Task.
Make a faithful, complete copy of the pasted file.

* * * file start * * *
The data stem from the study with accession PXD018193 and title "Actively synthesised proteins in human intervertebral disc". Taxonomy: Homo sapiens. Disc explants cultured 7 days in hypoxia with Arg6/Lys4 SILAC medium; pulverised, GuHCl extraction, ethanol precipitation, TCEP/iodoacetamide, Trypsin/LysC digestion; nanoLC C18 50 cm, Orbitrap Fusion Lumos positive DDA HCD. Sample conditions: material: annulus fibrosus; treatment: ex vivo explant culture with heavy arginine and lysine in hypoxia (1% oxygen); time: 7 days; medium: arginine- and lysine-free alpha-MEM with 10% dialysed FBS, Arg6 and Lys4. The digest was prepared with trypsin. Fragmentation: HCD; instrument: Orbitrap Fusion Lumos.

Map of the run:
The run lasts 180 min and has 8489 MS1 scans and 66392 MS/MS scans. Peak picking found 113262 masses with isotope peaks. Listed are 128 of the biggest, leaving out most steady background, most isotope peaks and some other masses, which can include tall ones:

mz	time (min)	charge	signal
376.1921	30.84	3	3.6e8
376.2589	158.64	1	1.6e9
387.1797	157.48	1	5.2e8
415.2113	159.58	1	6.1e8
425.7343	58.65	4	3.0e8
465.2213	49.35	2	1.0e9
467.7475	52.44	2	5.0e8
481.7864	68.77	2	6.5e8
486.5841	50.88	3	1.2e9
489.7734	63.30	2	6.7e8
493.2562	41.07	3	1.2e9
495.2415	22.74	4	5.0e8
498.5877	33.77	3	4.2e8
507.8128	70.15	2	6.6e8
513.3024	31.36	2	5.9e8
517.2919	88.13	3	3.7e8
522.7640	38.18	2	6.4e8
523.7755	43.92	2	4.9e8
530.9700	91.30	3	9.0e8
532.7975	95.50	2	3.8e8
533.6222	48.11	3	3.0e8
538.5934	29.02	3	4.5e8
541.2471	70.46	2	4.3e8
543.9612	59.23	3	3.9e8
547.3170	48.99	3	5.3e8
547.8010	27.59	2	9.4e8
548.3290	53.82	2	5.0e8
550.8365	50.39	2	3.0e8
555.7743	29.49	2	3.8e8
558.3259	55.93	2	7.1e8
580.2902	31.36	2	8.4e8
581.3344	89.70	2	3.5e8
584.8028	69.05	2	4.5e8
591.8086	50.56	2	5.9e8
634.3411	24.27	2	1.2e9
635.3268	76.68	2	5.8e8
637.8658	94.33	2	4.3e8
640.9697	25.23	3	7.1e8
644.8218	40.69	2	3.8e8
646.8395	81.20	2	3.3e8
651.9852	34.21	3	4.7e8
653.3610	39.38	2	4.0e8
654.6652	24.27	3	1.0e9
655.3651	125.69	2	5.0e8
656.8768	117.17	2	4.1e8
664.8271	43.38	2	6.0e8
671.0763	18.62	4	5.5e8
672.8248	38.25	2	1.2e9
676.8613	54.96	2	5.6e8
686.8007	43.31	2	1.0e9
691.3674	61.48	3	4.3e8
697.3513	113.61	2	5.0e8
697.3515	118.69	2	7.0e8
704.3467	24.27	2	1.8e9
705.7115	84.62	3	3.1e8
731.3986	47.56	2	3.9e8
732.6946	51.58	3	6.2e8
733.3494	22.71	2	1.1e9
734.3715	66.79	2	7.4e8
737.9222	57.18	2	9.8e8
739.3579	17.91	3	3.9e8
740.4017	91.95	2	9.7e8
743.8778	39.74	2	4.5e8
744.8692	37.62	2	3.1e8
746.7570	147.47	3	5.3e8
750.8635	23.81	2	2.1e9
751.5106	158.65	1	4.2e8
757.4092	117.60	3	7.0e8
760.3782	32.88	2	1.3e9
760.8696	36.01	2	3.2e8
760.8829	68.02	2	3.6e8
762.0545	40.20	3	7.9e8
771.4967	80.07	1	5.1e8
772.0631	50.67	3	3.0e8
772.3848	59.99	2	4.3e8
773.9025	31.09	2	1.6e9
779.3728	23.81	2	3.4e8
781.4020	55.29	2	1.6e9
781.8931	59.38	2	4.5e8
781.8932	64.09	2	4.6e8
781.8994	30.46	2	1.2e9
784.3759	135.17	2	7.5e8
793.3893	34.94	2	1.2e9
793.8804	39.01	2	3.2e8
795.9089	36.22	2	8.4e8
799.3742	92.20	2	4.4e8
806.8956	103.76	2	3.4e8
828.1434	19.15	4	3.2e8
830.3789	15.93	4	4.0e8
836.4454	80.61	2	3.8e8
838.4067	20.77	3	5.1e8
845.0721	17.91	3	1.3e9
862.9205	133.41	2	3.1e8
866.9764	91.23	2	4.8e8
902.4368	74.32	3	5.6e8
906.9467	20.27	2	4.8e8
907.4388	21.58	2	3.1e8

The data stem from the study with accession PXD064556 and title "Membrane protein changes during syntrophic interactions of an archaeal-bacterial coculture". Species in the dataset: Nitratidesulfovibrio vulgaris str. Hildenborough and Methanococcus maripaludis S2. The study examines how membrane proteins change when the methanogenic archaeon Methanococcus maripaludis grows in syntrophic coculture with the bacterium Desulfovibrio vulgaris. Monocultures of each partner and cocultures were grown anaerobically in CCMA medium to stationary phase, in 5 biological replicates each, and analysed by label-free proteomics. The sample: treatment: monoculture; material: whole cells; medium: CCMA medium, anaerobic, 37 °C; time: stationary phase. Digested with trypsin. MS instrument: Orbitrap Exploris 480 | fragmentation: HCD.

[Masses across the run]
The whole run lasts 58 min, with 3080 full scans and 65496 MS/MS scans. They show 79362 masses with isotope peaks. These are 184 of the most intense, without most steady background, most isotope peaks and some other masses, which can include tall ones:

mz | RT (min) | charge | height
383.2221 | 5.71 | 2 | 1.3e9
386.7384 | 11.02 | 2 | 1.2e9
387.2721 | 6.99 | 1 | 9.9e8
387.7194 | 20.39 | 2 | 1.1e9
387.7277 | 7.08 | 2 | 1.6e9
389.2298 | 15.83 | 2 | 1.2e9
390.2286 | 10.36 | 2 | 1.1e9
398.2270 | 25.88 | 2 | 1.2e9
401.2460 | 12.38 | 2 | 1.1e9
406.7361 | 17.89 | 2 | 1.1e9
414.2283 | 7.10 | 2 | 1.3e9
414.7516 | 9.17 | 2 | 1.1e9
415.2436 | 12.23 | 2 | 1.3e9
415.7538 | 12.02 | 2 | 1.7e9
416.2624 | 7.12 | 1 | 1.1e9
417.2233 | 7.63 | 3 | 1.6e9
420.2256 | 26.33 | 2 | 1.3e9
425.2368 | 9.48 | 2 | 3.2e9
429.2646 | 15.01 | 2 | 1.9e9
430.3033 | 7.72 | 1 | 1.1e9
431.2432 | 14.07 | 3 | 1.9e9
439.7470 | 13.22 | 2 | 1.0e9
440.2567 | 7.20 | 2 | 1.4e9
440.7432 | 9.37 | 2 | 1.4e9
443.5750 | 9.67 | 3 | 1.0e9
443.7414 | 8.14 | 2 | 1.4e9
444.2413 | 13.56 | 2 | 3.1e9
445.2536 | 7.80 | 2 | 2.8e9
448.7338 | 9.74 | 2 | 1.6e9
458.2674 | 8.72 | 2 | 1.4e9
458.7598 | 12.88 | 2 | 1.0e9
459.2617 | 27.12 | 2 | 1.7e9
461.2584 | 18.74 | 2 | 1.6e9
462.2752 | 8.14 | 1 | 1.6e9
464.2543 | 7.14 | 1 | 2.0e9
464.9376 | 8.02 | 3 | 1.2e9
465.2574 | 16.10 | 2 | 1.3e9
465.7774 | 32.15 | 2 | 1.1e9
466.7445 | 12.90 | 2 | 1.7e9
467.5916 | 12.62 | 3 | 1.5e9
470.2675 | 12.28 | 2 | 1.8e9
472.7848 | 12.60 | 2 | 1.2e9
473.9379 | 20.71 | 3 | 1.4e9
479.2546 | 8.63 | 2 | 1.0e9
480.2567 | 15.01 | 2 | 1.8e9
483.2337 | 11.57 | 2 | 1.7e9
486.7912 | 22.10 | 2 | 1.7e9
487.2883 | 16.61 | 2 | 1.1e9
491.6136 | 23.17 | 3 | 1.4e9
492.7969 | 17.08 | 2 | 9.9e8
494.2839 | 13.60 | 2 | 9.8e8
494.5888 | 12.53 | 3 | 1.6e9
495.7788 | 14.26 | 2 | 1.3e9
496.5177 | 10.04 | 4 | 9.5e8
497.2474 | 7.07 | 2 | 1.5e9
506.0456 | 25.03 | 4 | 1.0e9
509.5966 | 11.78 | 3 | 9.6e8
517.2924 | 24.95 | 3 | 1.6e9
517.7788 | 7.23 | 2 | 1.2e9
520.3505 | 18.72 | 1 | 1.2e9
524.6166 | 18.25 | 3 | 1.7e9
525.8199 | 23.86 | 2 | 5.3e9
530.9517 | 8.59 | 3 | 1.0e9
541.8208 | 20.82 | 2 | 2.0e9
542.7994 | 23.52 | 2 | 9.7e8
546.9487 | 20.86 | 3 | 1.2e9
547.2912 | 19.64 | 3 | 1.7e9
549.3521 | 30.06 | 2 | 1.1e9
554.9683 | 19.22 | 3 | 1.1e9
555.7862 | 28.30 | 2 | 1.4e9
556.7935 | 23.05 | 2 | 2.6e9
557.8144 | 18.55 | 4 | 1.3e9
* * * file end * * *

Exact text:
The data stem from the study with accession PXD018193 and title "Actively synthesised proteins in human intervertebral disc". Taxonomy: Homo sapiens. Disc explants cultured 7 days in hypoxia with Arg6/Lys4 SILAC medium; pulverised, GuHCl extraction, ethanol precipitation, TCEP/iodoacetamide, Trypsin/LysC digestion; nanoLC C18 50 cm, Orbitrap Fusion Lumos positive DDA HCD. Sample conditions: material: annulus fibrosus; treatment: ex vivo explant culture with heavy arginine and lysine in hypoxia (1% oxygen); time: 7 days; medium: arginine- and lysine-free alpha-MEM with 10% dialysed FBS, Arg6 and Lys4. The digest was prepared with trypsin. Fragmentation: HCD; instrument: Orbitrap Fusion Lumos.

Map of the run:
The run lasts 180 min and has 8489 MS1 scans and 66392 MS/MS scans. Peak picking found 113262 masses with isotope peaks. Listed are 128 of the biggest, leaving out most steady background, most isotope peaks and some other masses, which can include tall ones:

mz	time (min)	charge	signal
376.1921	30.84	3	3.6e8
376.2589	158.64	1	1.6e9
387.1797	157.48	1	5.2e8
415.2113	159.58	1	6.1e8
425.7343	58.65	4	3.0e8
465.2213	49.35	2	1.0e9
467.7475	52.44	2	5.0e8
481.7864	68.77	2	6.5e8
486.5841	50.88	3	1.2e9
489.7734	63.30	2	6.7e8
493.2562	41.07	3	1.2e9
495.2415	22.74	4	5.0e8
498.5877	33.77	3	4.2e8
507.8128	70.15	2	6.6e8
513.3024	31.36	2	5.9e8
517.2919	88.13	3	3.7e8
522.7640	38.18	2	6.4e8
523.7755	43.92	2	4.9e8
530.9700	91.30	3	9.0e8
532.7975	95.50	2	3.8e8
533.6222	48.11	3	3.0e8
538.5934	29.02	3	4.5e8
541.2471	70.46	2	4.3e8
543.9612	59.23	3	3.9e8
547.3170	48.99	3	5.3e8
547.8010	27.59	2	9.4e8
548.3290	53.82	2	5.0e8
550.8365	50.39	2	3.0e8
555.7743	29.49	2	3.8e8
558.3259	55.93	2	7.1e8
580.2902	31.36	2	8.4e8
581.3344	89.70	2	3.5e8
584.8028	69.05	2	4.5e8
591.8086	50.56	2	5.9e8
634.3411	24.27	2	1.2e9
635.3268	76.68	2	5.8e8
637.8658	94.33	2	4.3e8
640.9697	25.23	3	7.1e8
644.8218	40.69	2	3.8e8
646.8395	81.20	2	3.3e8
651.9852	34.21	3	4.7e8
653.3610	39.38	2	4.0e8
654.6652	24.27	3	1.0e9
655.3651	125.69	2	5.0e8
656.8768	117.17	2	4.1e8
664.8271	43.38	2	6.0e8
671.0763	18.62	4	5.5e8
672.8248	38.25	2	1.2e9
676.8613	54.96	2	5.6e8
686.8007	43.31	2	1.0e9
691.3674	61.48	3	4.3e8
697.3513	113.61	2	5.0e8
697.3515	118.69	2	7.0e8
704.3467	24.27	2	1.8e9
705.7115	84.62	3	3.1e8
731.3986	47.56	2	3.9e8
732.6946	51.58	3	6.2e8
733.3494	22.71	2	1.1e9
734.3715	66.79	2	7.4e8
737.9222	57.18	2	9.8e8
739.3579	17.91	3	3.9e8
740.4017	91.95	2	9.7e8
743.8778	39.74	2	4.5e8
744.8692	37.62	2	3.1e8
746.7570	147.47	3	5.3e8
750.8635	23.81	2	2.1e9
751.5106	158.65	1	4.2e8
757.4092	117.60	3	7.0e8
760.3782	32.88	2	1.3e9
760.8696	36.01	2	3.2e8
760.8829	68.02	2	3.6e8
762.0545	40.20	3	7.9e8
771.4967	80.07	1	5.1e8
772.0631	50.67	3	3.0e8
772.3848	59.99	2	4.3e8
773.9025	31.09	2	1.6e9
779.3728	23.81	2	3.4e8
781.4020	55.29	2	1.6e9
781.8931	59.38	2	4.5e8
781.8932	64.09	2	4.6e8
781.8994	30.46	2	1.2e9
784.3759	135.17	2	7.5e8
793.3893	34.94	2	1.2e9
793.8804	39.01	2	3.2e8
795.9089	36.22	2	8.4e8
799.3742	92.20	2	4.4e8
806.8956	103.76	2	3.4e8
828.1434	19.15	4	3.2e8
830.3789	15.93	4	4.0e8
836.4454	80.61	2	3.8e8
838.4067	20.77	3	5.1e8
845.0721	17.91	3	1.3e9
862.9205	133.41	2	3.1e8
866.9764	91.23	2	4.8e8
902.4368	74.32	3	5.6e8
906.9467	20.27	2	4.8e8
907.4388	21.58	2	3.1e8

The data stem from the study with accession PXD064556 and title "Membrane protein changes during syntrophic interactions of an archaeal-bacterial coculture". Species in the dataset: Nitratidesulfovibrio vulgaris str. Hildenborough and Methanococcus maripaludis S2. The study examines how membrane proteins change when the methanogenic archaeon Methanococcus maripaludis grows in syntrophic coculture with the bacterium Desulfovibrio vulgaris. Monocultures of each partner and cocultures were grown anaerobically in CCMA medium to stationary phase, in 5 biological replicates each, and analysed by label-free proteomics. The sample: treatment: monoculture; material: whole cells; medium: CCMA medium, anaerobic, 37 °C; time: stationary phase. Digested with trypsin. MS instrument: Orbitrap Exploris 480 | fragmentation: HCD.

[Masses across the run]
The whole run lasts 58 min, with 3080 full scans and 65496 MS/MS scans. They show 79362 masses with isotope peaks. These are 184 of the most intense, without most steady background, most isotope peaks and some other masses, which can include tall ones:

mz | RT (min) | charge | height
383.2221 | 5.71 | 2 | 1.3e9
386.7384 | 11.02 | 2 | 1.2e9
387.2721 | 6.99 | 1 | 9.9e8
387.7194 | 20.39 | 2 | 1.1e9
387.7277 | 7.08 | 2 | 1.6e9
389.2298 | 15.83 | 2 | 1.2e9
390.2286 | 10.36 | 2 | 1.1e9
398.2270 | 25.88 | 2 | 1.2e9
401.2460 | 12.38 | 2 | 1.1e9
406.7361 | 17.89 | 2 | 1.1e9
414.2283 | 7.10 | 2 | 1.3e9
414.7516 | 9.17 | 2 | 1.1e9
415.2436 | 12.23 | 2 | 1.3e9
415.7538 | 12.02 | 2 | 1.7e9
416.2624 | 7.12 | 1 | 1.1e9
417.2233 | 7.63 | 3 | 1.6e9
420.2256 | 26.33 | 2 | 1.3e9
425.2368 | 9.48 | 2 | 3.2e9
429.2646 | 15.01 | 2 | 1.9e9
430.3033 | 7.72 | 1 | 1.1e9
431.2432 | 14.07 | 3 | 1.9e9
439.7470 | 13.22 | 2 | 1.0e9
440.2567 | 7.20 | 2 | 1.4e9
440.7432 | 9.37 | 2 | 1.4e9
443.5750 | 9.67 | 3 | 1.0e9
443.7414 | 8.14 | 2 | 1.4e9
444.2413 | 13.56 | 2 | 3.1e9
445.2536 | 7.80 | 2 | 2.8e9
448.7338 | 9.74 | 2 | 1.6e9
458.2674 | 8.72 | 2 | 1.4e9
458.7598 | 12.88 | 2 | 1.0e9
459.2617 | 27.12 | 2 | 1.7e9
461.2584 | 18.74 | 2 | 1.6e9
462.2752 | 8.14 | 1 | 1.6e9
464.2543 | 7.14 | 1 | 2.0e9
464.9376 | 8.02 | 3 | 1.2e9
465.2574 | 16.10 | 2 | 1.3e9
465.7774 | 32.15 | 2 | 1.1e9
466.7445 | 12.90 | 2 | 1.7e9
467.5916 | 12.62 | 3 | 1.5e9
470.2675 | 12.28 | 2 | 1.8e9
472.7848 | 12.60 | 2 | 1.2e9
473.9379 | 20.71 | 3 | 1.4e9
479.2546 | 8.63 | 2 | 1.0e9
480.2567 | 15.01 | 2 | 1.8e9
483.2337 | 11.57 | 2 | 1.7e9
486.7912 | 22.10 | 2 | 1.7e9
487.2883 | 16.61 | 2 | 1.1e9
491.6136 | 23.17 | 3 | 1.4e9
492.7969 | 17.08 | 2 | 9.9e8
494.2839 | 13.60 | 2 | 9.8e8
494.5888 | 12.53 | 3 | 1.6e9
495.7788 | 14.26 | 2 | 1.3e9
496.5177 | 10.04 | 4 | 9.5e8
497.2474 | 7.07 | 2 | 1.5e9
506.0456 | 25.03 | 4 | 1.0e9
509.5966 | 11.78 | 3 | 9.6e8
517.2924 | 24.95 | 3 | 1.6e9
517.7788 | 7.23 | 2 | 1.2e9
520.3505 | 18.72 | 1 | 1.2e9
524.6166 | 18.25 | 3 | 1.7e9
525.8199 | 23.86 | 2 | 5.3e9
530.9517 | 8.59 | 3 | 1.0e9
541.8208 | 20.82 | 2 | 2.0e9
542.7994 | 23.52 | 2 | 9.7e8
546.9487 | 20.86 | 3 | 1.2e9
547.2912 | 19.64 | 3 | 1.7e9
549.3521 | 30.06 | 2 | 1.1e9
554.9683 | 19.22 | 3 | 1.1e9
555.7862 | 28.30 | 2 | 1.4e9
556.7935 | 23.05 | 2 | 2.6e9
557.8144 | 18.55 | 4 | 1.3e9